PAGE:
Liquid assets: A guide to sustainable alcohol
With the past month seeing a number of sustainable innovations from major UK brewers, edie has taken a closer look at the alcohol industry to round up four 'green' beverages for the discerning tippler.
Like many established sectors the alcohol industry is loath to take chances, and like it or not, sustainable measures are still seen as a risk.
In a recent feature American brewery Molson Coors’ head of corporate responsibility Debbie Read told edie: “No-one comes to a beer brand for education around sustainability. We will innovate enough that we have an environmental and cost benefit, but not enough to have a detrimental brand impact.”
So the success or failure of the products below could have a tangible effect on the sustainable future of the entire industry. So do your part, and drink up. It’s for the planet.
Sustainability has not traditionally been a priority when it comes to making beer. So when Heineken’s John Smiths brewery in Tadcaster powered up more than 4,000 solar panels on its huge corrugated iron roof, sustainability professionals and environmentally aware consumers took note.
When laid out side by side, the panels would cover an area equivalent to five Olympic-sized swimming pools. They will generate more than 876MWh of electricity each year which will be used to power the brewery’s bottling and canning departments. In total 15% of the brewery’s energy comes from renewable sources.
Molson Coors is a Denver-based brewery, but its UK operations have shed American largesse. One success story has been the lightweighting of the Cobra beer 660ml glass bottle through supplier renegotiation. A 10g reduction per bottle was achieved, given an annualised weight saving of 173 tonnes.
The Water Footprint Network estimates that 29 gallons of water are used to produce one glass of cabernet sauvignon. But in recent years, the growing paucity of water has helped spark a new trend in winemaking: dry farming.
Using only natural rainfall, non-irrigated vineyards produce around half the normal yield, and the grapes can produce a fuller more concentrated flavour. Frogs’ Leap winery in California claims its saves 10 million gallons of water a year by dry-farming. Another positive by-product of the dry farming method is that the winery was more prepared to deal with the droughts that ravaged the Sunshine State this past summer.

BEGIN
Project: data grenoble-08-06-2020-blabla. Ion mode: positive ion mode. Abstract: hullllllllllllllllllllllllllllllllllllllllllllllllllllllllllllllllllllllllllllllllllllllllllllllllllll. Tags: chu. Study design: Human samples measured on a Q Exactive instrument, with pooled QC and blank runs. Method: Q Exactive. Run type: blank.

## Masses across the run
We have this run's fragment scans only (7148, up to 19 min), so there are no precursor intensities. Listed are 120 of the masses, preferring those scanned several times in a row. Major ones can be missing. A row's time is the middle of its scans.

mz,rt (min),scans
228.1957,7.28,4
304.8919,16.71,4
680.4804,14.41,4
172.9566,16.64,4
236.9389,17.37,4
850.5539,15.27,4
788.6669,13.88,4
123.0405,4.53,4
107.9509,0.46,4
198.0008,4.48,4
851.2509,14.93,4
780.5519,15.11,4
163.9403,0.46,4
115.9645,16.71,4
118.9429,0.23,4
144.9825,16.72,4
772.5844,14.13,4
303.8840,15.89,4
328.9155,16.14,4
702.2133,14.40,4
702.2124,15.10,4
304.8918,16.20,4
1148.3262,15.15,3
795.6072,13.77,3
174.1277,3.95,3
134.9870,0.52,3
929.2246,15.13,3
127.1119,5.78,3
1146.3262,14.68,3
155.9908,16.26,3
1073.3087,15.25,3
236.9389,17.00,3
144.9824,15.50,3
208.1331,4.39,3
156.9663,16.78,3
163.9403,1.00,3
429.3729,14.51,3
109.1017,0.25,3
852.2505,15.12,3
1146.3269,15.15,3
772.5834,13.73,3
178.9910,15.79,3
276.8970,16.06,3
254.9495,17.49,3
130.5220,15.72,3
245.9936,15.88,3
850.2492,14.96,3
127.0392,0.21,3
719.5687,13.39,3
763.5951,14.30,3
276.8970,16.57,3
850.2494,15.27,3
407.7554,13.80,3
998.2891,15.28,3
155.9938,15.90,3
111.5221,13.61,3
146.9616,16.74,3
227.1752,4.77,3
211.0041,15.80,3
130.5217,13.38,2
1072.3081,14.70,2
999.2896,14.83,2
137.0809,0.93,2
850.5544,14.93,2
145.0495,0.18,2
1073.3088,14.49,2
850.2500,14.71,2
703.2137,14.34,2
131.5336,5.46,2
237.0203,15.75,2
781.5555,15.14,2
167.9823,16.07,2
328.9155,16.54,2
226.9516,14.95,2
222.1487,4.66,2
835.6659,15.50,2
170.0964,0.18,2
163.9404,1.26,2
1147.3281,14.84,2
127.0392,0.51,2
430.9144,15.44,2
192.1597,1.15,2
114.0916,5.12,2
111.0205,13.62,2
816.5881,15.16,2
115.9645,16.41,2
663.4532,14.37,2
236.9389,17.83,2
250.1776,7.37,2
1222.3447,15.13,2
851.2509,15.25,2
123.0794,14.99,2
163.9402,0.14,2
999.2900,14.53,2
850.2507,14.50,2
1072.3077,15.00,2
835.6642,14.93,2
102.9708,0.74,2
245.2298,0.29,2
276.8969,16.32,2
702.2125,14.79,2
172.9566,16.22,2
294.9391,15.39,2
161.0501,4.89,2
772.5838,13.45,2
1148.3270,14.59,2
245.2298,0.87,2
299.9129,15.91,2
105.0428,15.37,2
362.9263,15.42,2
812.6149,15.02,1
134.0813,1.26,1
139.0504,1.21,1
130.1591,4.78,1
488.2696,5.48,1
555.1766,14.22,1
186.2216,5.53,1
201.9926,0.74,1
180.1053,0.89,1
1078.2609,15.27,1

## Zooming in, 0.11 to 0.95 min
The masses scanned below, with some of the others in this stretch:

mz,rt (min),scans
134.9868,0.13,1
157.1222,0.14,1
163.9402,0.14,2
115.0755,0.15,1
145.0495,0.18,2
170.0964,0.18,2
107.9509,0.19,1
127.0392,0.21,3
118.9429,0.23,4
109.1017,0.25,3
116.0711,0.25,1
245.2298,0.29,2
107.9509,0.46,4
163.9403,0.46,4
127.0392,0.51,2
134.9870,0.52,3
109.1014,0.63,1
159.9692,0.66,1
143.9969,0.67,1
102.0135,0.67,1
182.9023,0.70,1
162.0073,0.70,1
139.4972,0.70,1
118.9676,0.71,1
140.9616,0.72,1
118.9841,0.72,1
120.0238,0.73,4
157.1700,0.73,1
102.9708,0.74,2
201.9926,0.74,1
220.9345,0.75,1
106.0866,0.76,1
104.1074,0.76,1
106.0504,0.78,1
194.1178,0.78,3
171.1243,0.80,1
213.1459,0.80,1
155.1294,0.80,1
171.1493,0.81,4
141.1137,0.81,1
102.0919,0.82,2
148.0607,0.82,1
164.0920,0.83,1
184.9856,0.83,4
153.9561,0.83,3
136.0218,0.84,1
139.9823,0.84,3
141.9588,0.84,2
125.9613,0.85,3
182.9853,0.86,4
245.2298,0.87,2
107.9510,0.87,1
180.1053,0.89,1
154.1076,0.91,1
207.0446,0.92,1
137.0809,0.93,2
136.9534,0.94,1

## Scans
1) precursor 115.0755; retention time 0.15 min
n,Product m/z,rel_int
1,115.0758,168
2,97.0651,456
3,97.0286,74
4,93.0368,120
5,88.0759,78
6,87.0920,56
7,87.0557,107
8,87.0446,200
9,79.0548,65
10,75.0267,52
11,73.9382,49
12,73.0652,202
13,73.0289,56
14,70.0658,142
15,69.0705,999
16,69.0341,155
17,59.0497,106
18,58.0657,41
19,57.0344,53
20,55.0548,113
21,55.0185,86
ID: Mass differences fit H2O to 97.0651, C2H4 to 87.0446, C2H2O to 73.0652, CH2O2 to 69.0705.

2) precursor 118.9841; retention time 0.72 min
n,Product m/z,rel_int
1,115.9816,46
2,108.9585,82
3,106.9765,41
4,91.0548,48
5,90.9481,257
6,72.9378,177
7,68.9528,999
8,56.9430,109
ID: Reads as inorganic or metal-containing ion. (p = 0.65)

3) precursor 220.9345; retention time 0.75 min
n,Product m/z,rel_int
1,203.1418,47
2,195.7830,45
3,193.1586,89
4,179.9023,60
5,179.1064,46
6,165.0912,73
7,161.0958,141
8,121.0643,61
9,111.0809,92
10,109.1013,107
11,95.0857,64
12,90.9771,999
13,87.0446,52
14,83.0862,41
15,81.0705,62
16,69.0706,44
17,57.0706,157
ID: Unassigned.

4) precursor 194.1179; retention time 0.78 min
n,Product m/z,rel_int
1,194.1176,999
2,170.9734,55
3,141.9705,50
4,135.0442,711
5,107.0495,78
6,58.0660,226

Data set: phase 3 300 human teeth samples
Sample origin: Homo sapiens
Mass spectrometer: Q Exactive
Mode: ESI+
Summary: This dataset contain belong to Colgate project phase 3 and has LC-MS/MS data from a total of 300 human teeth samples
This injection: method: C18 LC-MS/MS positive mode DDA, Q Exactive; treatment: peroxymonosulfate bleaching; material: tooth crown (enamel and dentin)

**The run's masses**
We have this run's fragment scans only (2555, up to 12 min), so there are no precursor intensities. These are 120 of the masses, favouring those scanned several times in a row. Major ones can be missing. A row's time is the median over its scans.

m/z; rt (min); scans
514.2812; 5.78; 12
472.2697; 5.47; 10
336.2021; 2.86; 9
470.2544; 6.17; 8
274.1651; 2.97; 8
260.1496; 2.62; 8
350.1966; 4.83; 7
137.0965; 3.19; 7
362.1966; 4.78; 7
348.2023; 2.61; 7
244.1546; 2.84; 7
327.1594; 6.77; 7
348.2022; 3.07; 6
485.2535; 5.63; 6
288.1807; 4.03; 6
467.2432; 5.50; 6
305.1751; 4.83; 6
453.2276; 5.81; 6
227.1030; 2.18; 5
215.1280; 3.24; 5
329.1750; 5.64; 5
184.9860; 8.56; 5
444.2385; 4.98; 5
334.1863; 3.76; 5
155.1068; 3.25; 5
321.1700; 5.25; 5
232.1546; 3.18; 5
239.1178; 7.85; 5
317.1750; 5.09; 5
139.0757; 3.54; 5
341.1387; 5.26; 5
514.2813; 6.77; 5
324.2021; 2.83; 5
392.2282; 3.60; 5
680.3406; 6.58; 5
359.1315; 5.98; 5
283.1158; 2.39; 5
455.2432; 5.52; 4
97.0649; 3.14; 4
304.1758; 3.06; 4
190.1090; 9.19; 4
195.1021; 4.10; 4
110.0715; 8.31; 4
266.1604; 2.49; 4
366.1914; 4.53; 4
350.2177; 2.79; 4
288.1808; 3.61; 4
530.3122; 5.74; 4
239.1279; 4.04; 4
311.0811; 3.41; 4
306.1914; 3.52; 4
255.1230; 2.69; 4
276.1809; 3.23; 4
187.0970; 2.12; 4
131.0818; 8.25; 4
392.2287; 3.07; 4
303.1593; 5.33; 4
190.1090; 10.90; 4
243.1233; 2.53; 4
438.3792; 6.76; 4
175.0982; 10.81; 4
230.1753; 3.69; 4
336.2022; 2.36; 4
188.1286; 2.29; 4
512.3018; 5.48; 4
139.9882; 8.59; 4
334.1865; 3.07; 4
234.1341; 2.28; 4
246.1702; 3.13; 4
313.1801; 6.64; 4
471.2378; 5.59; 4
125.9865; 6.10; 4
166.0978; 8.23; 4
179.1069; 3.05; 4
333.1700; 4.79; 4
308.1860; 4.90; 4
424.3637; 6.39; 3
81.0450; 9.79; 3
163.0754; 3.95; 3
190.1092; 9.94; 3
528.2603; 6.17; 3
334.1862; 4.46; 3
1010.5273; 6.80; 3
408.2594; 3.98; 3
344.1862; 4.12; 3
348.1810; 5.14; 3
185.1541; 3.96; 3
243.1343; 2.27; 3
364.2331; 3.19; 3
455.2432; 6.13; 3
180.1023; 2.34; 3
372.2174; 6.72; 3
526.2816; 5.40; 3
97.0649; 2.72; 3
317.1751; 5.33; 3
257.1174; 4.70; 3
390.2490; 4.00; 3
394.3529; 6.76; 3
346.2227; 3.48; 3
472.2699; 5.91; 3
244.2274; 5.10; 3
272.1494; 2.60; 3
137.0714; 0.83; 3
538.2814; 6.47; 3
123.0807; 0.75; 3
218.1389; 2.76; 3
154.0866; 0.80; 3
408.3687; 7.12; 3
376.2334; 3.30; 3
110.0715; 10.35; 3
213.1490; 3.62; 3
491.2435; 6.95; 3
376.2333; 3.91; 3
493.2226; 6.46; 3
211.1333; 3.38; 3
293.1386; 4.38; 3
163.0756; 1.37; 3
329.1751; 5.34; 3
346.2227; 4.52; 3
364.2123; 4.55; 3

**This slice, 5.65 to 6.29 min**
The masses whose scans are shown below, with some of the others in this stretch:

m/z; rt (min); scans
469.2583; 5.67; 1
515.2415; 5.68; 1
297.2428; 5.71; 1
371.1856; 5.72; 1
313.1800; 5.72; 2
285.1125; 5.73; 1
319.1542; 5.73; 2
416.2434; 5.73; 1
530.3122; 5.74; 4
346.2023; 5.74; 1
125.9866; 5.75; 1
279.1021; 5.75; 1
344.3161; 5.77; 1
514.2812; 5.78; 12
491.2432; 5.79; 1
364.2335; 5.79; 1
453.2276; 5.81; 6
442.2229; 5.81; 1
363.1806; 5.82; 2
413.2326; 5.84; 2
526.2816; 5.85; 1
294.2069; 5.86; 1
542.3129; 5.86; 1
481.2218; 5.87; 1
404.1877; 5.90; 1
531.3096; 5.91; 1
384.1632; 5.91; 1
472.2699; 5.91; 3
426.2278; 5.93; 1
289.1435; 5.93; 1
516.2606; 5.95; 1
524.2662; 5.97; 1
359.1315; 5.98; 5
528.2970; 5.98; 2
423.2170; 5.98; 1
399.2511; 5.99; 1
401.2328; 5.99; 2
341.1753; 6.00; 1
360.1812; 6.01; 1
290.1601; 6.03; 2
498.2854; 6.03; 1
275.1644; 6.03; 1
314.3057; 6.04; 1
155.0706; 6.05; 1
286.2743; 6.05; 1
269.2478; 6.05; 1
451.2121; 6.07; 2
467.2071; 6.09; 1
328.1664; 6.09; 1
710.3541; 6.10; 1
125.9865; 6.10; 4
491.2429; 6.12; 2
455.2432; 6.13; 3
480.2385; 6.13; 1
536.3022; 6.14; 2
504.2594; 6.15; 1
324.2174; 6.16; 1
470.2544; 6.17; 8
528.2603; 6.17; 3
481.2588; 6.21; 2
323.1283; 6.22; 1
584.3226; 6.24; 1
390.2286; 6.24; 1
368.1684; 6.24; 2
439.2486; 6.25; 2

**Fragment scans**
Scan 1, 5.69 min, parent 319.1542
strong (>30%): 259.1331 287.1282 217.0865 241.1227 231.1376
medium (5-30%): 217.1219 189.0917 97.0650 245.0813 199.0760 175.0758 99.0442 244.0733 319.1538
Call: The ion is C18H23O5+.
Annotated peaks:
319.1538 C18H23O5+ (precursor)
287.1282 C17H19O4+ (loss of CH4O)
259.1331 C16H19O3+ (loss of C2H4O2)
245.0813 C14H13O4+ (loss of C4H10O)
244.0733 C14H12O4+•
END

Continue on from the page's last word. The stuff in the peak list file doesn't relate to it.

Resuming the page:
Luxury and sustainability are often mutually exclusive. After all, spraying champagne over a podium is hardly an efficient allocation of resources.
A ‘magnum’ of champagne is exactly as opulent as it sounds, thanks to the expense and emissions associated with making and transporting such a large bottle. The 1.5 litre receptacle was designed in the 1600’s when carbon emissions were somewhat less of a factor.
However, Veuve Clicquot is pioneering a new packaging process, including a smaller bottle, and more interestingly a case made from a potato. The starch from the spud forms a 100% bio-based packaging material which is completely biodegradable, and also isothermic, helping to reduce refrigeration costs.
While the hard stuff is certainly the most potent party juice, it has a similarly degenerative effect on the environment. According to research from the Carbon Footprint of Spirits Report, a 750ml bottle produces on average 3kg of CO2 – the same amount as powering a house for two hours. In addition, the distilling process itself is a profligate one, producing tons of spirit-specific waste-pulp
Bombay Sapphire’s Laverstoke Mill in Hampshire aims to solve these problems. The botanical waste from the distillation process is used to fuel a biomass generator, which supplies heat and hot water to the entire site. The factory also employs solar PV panels and a hydro-electric turbine in the nearby River Test to reduce its carbon footprint by 36% compared with a normal distillery.
What’s more, it looks like a Willy Wonka factory for adults.
— Albatross Global (@AlbatrossGlobal) October 9, 2014
Warning: Please save the planet responsibly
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